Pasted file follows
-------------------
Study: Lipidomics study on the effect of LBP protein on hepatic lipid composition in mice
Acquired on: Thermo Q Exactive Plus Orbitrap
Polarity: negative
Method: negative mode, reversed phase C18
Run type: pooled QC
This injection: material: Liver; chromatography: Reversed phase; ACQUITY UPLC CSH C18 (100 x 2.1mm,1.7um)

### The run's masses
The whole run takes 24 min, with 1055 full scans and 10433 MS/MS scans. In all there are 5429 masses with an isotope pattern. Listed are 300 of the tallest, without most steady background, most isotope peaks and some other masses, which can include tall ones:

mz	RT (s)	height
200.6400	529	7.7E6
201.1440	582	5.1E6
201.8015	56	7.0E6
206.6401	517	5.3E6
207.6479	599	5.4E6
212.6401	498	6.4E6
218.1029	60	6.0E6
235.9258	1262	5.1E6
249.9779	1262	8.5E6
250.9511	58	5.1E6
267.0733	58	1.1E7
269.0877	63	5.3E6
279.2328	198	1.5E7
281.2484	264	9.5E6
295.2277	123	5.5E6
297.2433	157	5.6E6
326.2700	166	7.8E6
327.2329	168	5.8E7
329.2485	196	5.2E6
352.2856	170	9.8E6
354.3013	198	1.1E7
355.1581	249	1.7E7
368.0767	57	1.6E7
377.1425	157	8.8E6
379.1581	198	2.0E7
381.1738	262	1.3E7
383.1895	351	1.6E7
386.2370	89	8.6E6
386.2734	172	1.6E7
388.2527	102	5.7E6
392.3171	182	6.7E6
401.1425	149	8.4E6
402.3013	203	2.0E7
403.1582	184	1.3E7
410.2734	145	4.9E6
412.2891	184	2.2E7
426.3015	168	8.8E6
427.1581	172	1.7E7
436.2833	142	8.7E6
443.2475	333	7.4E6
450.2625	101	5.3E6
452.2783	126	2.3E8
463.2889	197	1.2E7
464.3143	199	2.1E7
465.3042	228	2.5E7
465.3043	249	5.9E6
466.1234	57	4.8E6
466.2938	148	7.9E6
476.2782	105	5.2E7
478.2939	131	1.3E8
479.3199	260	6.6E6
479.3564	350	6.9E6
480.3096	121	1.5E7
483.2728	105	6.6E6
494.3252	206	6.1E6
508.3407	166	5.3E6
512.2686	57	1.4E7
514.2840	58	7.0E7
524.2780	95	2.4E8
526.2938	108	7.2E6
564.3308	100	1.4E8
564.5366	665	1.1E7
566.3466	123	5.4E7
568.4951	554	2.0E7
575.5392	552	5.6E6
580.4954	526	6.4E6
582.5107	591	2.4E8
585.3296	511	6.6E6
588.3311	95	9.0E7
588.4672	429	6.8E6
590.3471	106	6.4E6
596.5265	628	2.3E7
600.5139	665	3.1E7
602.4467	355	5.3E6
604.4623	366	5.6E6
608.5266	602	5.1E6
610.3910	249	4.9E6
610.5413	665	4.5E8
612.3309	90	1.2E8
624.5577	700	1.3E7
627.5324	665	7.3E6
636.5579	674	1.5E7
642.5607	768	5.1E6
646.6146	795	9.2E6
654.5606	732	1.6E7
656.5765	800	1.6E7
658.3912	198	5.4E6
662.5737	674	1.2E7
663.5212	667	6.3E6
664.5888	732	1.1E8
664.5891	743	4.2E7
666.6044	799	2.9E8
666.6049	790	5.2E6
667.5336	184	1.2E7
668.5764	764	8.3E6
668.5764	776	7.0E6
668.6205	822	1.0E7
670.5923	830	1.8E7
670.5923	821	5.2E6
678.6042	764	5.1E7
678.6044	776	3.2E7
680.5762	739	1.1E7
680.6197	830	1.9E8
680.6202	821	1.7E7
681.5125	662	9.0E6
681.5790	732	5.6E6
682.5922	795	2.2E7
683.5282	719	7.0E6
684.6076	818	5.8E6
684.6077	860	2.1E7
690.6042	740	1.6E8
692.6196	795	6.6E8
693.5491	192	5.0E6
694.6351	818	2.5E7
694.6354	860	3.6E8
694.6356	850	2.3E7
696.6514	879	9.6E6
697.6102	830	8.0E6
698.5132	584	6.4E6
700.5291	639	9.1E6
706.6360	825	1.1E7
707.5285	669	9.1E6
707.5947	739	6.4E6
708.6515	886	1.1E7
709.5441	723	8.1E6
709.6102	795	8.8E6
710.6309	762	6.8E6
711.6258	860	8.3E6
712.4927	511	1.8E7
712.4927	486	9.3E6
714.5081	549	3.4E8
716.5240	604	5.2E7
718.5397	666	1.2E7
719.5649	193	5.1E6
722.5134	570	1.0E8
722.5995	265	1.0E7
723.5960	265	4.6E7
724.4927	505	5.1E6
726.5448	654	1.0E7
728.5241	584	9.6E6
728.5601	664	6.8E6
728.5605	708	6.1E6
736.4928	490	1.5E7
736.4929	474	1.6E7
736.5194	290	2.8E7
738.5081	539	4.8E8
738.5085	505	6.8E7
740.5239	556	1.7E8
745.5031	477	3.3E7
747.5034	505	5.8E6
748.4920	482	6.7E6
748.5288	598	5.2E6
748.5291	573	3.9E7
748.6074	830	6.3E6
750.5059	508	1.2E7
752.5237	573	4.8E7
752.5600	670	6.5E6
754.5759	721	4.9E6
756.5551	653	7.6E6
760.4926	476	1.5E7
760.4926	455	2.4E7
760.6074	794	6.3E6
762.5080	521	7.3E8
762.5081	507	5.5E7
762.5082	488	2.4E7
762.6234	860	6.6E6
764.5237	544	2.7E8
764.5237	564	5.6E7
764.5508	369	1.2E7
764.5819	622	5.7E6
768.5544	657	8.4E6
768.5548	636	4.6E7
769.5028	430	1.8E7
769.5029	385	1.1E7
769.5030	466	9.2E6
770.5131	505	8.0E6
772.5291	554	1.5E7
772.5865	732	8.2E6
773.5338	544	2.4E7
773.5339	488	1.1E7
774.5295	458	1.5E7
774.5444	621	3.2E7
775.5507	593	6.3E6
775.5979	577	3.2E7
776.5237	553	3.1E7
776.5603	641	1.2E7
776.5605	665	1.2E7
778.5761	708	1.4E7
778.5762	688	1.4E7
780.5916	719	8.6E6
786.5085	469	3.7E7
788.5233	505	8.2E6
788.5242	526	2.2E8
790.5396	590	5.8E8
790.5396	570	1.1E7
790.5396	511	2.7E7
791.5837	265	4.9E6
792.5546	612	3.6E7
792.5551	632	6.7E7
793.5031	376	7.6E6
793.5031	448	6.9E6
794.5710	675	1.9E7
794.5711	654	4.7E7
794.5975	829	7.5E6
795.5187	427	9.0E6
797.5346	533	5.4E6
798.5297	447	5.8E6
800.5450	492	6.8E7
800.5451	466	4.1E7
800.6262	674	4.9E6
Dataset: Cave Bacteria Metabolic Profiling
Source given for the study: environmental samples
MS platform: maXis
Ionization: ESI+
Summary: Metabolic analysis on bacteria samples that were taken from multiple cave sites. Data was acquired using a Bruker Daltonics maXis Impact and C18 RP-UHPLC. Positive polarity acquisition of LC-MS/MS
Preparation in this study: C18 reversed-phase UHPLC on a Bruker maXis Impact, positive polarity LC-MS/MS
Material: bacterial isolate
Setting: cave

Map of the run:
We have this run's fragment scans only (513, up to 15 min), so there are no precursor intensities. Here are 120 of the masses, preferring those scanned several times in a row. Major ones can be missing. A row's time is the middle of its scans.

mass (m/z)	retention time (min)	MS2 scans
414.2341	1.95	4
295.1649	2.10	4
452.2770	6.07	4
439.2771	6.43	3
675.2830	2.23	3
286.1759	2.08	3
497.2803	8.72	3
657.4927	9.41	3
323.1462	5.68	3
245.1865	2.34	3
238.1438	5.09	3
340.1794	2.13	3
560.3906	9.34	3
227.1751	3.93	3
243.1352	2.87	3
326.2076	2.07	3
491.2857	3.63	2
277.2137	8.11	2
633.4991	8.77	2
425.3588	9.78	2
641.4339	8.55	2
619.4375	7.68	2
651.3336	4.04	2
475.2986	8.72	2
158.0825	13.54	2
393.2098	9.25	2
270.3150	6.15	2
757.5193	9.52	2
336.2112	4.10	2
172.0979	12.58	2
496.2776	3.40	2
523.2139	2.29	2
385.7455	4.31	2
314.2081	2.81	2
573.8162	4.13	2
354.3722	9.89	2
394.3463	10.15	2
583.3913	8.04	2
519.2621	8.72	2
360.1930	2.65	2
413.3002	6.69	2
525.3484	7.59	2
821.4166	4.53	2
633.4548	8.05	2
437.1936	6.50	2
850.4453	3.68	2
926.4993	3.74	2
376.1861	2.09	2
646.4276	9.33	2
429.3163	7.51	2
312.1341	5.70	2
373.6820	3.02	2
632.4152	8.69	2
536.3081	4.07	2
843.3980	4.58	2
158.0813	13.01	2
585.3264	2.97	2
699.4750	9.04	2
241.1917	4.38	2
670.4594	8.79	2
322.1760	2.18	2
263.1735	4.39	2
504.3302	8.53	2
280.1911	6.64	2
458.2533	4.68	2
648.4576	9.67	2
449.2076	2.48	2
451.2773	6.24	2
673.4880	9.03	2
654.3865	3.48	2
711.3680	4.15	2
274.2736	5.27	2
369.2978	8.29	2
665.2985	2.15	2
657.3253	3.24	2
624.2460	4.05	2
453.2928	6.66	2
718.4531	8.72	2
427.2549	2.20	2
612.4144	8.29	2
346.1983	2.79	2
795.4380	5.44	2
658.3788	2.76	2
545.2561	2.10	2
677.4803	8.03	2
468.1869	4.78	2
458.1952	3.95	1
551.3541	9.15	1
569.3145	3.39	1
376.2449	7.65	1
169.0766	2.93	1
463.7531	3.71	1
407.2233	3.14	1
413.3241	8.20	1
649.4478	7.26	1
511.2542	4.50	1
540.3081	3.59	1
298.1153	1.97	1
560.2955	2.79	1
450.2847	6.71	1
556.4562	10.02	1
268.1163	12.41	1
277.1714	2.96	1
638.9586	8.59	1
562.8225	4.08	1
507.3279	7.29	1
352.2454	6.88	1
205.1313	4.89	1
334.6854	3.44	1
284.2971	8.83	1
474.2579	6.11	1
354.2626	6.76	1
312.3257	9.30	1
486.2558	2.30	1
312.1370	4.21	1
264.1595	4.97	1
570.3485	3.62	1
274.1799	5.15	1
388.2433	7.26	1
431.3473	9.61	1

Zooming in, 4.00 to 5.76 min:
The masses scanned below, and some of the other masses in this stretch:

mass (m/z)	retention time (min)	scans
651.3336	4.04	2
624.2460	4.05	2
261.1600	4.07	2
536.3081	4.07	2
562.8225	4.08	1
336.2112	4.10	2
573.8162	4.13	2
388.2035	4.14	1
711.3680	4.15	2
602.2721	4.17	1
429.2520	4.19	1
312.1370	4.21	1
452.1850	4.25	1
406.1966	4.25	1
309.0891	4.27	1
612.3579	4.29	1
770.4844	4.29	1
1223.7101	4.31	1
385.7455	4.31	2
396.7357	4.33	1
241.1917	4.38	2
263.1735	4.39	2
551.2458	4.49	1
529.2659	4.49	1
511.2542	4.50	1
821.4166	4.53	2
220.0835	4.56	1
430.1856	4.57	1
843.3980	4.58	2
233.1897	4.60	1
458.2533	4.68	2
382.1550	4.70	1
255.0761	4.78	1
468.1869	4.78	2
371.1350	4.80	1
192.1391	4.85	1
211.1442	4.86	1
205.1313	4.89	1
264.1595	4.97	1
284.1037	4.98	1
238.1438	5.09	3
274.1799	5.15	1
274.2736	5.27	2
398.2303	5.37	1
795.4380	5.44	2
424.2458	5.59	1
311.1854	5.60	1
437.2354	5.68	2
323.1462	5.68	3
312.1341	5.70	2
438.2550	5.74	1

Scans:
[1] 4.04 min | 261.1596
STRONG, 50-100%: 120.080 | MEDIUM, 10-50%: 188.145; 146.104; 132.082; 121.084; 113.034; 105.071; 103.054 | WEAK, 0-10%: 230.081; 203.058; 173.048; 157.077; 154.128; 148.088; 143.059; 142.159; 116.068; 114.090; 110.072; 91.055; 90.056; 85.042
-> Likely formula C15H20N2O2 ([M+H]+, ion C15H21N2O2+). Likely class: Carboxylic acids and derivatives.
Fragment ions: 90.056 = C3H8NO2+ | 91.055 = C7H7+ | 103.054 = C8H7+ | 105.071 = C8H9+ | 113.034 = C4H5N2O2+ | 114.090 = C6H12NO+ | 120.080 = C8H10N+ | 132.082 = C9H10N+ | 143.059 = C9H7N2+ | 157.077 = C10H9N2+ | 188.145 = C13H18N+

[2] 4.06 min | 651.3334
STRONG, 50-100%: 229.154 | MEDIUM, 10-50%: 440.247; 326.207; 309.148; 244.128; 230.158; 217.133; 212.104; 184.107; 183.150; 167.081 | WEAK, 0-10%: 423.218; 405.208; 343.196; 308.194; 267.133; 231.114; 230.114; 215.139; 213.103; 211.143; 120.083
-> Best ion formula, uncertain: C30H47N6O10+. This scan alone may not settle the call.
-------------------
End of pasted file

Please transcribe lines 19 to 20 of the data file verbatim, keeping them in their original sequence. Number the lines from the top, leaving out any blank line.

250.9511	58	5.1E6
267.0733	58	1.1E7